Rithesh Menon has always been very entrepreneurial in nature, but he didn’t start out knowing exactly what to tackle on his own. He began his career as a consultant and worked with numerous startups. With experience comes expertise and awareness.
Since a decade ago, Menon has almost exclusively worked in media and marketing startups. A year ago, he decided to finally acquire a company: Audiology Plus.
Making the Choice to Acquire
Many entrepreneurs think they have to pick a passion and build something great from scratch. It’s hard to be groundbreaking when there are no foundations built yet. Menon chose instead to acquire a business, which he views as much easier.
“If we look at it purely logically, the probability of starting something in your garage and becoming a billion-dollar business is ridiculously low,” Menon says. “I think you have better odds of winning the lottery. When you acquire something, depending on the process, you can have a pretty good chance.”
Menon points out that it’s key to buy something that is a known quantity. You want to maximize your chances of getting a golden egg.
“It’s a lot of work to try and grow your business and also keep your investors happy,” Menon says. “From that perspective also, it is more attractive to acquire an existing business and operate it.”
Another issue with founding a startup by yourself is that it can be incredibly lonely at the start. Someone has to be willing to come work with you for very little money. “You have to convince other people to invest money into something that does not exist,” Menon says. “In the beginning, most people think you’re crazy.”
Menon says that acquiring is a better experience from that perspective. “I went from basically sitting by myself in a co-working space to now, you know. Sitting by myself alone in a co-working space, but having other people to talk to,” he explains humorously. “Mm-hmm. Definitely an upgrade.”
What to Look for When Acquiring a Business
The first advice Menon wants to give is a golden one: “Don’t suffer fools.” More precisely, don’t suffer fools if you’re going to do the acquisition alone. Acquiring a business can be a tough ordeal. Here are the strategies he used to simplify the process of acquisition.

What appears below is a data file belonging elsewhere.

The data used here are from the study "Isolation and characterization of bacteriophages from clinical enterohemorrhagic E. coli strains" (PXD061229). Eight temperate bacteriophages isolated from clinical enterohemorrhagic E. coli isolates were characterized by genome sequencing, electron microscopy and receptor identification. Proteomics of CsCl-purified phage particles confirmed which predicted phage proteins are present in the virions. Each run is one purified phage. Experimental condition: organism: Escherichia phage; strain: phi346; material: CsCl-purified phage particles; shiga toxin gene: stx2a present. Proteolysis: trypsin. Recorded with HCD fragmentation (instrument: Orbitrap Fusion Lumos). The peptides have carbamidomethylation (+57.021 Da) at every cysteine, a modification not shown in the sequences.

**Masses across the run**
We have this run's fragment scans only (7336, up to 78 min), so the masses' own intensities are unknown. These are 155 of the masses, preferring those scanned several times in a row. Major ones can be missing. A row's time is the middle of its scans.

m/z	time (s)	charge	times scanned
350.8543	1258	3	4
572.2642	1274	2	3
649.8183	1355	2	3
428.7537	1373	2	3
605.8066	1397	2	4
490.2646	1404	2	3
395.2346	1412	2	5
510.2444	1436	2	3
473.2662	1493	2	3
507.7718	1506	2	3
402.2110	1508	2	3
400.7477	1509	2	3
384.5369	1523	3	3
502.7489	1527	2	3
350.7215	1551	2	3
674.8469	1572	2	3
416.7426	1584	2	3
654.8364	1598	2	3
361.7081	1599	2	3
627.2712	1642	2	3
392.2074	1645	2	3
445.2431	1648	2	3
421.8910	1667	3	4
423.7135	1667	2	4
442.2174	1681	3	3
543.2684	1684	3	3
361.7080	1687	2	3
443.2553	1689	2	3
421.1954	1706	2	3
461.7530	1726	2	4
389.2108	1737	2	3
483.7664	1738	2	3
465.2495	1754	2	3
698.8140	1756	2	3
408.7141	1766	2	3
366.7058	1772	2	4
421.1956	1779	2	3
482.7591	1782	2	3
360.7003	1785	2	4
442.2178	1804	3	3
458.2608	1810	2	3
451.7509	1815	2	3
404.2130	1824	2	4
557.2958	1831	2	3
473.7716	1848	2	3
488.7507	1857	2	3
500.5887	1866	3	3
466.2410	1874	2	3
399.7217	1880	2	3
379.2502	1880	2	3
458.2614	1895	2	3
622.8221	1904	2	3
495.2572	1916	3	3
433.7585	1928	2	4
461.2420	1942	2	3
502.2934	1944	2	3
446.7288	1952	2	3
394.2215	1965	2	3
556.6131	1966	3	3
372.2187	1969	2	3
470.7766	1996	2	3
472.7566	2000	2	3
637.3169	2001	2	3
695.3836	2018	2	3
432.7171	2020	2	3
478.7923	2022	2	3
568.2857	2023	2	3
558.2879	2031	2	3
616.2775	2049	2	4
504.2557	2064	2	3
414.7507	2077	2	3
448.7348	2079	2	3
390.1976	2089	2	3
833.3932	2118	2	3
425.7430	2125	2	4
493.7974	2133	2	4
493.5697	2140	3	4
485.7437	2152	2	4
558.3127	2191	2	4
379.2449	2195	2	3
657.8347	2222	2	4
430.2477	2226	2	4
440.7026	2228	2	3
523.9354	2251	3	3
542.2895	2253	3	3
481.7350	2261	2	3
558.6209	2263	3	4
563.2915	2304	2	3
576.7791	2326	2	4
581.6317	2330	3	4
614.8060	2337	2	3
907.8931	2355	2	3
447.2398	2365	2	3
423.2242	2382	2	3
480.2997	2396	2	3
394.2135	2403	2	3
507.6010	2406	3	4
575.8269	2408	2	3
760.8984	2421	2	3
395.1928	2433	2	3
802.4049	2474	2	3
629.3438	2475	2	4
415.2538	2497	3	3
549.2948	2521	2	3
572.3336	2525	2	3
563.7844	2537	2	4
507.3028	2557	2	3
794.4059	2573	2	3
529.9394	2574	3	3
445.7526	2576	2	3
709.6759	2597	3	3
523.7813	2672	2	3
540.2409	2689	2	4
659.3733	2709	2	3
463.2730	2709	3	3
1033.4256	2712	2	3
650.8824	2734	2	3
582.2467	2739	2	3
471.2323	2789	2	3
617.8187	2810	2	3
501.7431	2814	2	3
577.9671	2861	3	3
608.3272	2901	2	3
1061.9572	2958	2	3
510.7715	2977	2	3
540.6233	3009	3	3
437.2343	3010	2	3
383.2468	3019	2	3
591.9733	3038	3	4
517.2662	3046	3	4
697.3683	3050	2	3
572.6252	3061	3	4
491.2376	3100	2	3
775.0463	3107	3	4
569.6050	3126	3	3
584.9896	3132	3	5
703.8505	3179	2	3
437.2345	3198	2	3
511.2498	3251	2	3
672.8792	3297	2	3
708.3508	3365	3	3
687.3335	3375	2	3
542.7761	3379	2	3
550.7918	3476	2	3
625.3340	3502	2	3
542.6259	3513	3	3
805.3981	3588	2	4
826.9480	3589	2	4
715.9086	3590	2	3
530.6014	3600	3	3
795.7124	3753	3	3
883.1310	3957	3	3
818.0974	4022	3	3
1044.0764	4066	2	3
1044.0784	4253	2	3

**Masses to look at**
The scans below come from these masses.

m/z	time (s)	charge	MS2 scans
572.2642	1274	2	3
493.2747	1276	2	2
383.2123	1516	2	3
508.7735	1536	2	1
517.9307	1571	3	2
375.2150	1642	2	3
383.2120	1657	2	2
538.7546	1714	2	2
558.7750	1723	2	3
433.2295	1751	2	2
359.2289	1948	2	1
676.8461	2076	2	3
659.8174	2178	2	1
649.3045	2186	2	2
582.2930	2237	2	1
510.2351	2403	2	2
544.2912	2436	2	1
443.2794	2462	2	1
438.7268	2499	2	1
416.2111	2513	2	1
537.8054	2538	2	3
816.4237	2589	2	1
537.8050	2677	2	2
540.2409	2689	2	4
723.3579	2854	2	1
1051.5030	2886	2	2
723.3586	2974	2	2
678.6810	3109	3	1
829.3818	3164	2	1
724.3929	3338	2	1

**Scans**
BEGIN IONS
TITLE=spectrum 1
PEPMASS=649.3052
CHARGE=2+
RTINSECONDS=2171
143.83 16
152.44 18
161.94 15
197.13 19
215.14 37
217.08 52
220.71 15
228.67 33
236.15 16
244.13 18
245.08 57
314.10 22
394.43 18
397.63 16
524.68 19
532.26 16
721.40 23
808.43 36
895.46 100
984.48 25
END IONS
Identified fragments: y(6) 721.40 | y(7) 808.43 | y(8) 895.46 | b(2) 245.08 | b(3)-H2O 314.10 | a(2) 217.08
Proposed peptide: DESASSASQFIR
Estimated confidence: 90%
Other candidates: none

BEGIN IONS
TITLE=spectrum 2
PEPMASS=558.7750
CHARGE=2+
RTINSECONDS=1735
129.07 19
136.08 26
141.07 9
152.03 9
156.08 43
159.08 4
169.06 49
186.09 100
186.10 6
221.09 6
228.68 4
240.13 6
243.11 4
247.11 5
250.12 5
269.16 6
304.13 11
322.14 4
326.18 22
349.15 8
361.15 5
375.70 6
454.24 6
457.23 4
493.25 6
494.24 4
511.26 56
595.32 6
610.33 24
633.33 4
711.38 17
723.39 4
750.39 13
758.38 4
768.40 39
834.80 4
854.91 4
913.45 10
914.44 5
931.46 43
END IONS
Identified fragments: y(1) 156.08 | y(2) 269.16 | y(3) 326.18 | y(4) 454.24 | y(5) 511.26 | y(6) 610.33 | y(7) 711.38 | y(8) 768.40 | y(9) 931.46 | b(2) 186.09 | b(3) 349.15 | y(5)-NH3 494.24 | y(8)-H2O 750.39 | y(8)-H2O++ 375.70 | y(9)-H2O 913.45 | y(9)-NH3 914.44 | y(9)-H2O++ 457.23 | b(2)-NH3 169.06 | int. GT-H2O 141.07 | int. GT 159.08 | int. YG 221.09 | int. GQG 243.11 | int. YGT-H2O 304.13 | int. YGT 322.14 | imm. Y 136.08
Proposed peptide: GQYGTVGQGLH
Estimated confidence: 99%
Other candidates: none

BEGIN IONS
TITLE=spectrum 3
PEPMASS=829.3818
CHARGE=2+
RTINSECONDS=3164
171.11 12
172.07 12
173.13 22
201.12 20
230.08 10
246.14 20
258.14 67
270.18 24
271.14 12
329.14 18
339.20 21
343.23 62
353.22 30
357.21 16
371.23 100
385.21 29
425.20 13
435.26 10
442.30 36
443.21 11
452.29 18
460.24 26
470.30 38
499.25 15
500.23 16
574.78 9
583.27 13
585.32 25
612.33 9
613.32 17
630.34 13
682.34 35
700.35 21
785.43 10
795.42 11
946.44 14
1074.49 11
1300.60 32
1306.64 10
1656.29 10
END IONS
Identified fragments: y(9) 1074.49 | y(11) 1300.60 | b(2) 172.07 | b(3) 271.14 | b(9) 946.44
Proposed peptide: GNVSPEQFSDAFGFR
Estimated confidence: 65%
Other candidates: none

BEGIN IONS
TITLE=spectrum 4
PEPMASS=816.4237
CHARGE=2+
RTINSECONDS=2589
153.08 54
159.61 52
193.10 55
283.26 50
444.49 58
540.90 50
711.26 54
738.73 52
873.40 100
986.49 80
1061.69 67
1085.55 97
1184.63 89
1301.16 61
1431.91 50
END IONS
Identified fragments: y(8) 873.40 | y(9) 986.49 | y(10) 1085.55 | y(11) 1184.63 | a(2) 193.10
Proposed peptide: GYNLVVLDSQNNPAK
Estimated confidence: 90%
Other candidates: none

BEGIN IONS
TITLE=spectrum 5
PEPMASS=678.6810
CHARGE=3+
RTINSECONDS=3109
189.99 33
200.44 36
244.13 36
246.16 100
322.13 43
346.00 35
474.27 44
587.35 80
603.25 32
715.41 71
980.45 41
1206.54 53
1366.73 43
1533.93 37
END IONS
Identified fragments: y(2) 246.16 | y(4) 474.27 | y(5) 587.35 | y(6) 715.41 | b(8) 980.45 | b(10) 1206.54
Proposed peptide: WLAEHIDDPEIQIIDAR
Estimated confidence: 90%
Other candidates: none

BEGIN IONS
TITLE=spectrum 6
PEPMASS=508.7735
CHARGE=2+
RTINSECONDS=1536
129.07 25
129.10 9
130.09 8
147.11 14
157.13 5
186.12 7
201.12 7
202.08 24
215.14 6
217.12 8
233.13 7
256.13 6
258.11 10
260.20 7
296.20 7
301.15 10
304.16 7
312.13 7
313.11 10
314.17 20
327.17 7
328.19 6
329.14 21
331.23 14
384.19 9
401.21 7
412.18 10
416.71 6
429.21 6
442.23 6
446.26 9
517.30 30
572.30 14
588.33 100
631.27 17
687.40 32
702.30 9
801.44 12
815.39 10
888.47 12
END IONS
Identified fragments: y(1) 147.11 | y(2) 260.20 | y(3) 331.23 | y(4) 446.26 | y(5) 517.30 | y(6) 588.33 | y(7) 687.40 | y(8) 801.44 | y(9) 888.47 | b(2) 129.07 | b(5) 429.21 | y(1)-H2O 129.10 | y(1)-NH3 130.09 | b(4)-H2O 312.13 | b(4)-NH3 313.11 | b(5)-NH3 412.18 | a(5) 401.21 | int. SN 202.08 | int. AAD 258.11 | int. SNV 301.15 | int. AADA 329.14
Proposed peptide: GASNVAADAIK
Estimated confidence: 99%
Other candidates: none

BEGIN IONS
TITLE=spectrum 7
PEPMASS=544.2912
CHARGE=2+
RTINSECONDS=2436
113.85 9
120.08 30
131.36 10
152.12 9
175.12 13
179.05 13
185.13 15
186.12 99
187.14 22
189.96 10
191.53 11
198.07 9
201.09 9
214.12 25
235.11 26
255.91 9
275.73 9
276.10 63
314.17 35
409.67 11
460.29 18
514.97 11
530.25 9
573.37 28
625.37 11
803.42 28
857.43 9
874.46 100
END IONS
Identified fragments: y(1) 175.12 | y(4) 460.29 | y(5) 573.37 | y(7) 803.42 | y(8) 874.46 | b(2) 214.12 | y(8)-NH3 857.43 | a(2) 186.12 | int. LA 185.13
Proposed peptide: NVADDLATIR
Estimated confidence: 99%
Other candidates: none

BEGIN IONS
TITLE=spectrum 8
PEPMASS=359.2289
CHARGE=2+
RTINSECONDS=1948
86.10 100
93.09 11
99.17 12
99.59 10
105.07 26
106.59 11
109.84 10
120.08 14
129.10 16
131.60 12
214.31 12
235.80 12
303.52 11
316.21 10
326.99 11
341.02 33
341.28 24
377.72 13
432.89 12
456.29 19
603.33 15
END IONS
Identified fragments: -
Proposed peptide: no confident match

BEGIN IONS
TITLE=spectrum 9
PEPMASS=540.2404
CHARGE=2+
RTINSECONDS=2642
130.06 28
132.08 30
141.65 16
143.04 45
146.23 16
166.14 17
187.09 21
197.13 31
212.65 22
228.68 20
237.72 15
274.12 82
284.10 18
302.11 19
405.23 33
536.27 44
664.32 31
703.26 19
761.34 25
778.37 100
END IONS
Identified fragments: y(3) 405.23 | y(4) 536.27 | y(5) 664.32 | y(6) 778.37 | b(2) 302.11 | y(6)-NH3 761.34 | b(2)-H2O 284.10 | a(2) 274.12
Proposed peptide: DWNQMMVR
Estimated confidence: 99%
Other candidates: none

Explore Your Options
Menon began by examining brick-and-mortar businesses. He spent three months talking and learning about laundromats, vending machines, ATM routes, gas stations, motels, and franchises. Everything real, concrete, and researchable to increase his experience. “I basically wanted to know if there was something else out there. I don’t think anyone’s born saying, ‘Oh, one day I will own a hundred gas stations’. Now it’s like someone makes a conscious choice, right? So, I want to understand why.”
After that, Menon moved on to research online businesses, e-commerce in particular. He eventually figured out what he wanted. “The initial sort of quote-unquote search thesis was: I want to go with a SaaS business,” he says. “The marketing space actually came later.”
Set Standards for What You Want
Menon knew that he wanted the business to be at least five years old, with close to a million Annual Recurring Revenue (ARR). He later identified that he wanted it to also be US-based, with the team all US, market all US, et cetera. But he started out broad to paint the big picture of what he wanted and focused on eliminating what he did not want.
Take Off Your Rose-Colored Glasses
In Menon’s case, having a clear goal helped him. “[My goal] was to buy something that makes money and essentially get it to make more money. The proof of the pudding is essentially dollar bills,” he says. “I think that helps. But others may have other motivations.”
Menon also advises other entrepreneurs against zeroing in on a single industry or sector if they want to stumble upon diamond opportunities in the rough. “I don’t think there’s anything wrong with it,” he says. “But in my case, I was fairly industry agnostic. I was clear on stuff I didn’t want, like a heavily regulated industry. Anything government, defense, or certain aspects of healthcare, I wasn’t thrilled about. But for the most part, I was very industry agnostic.”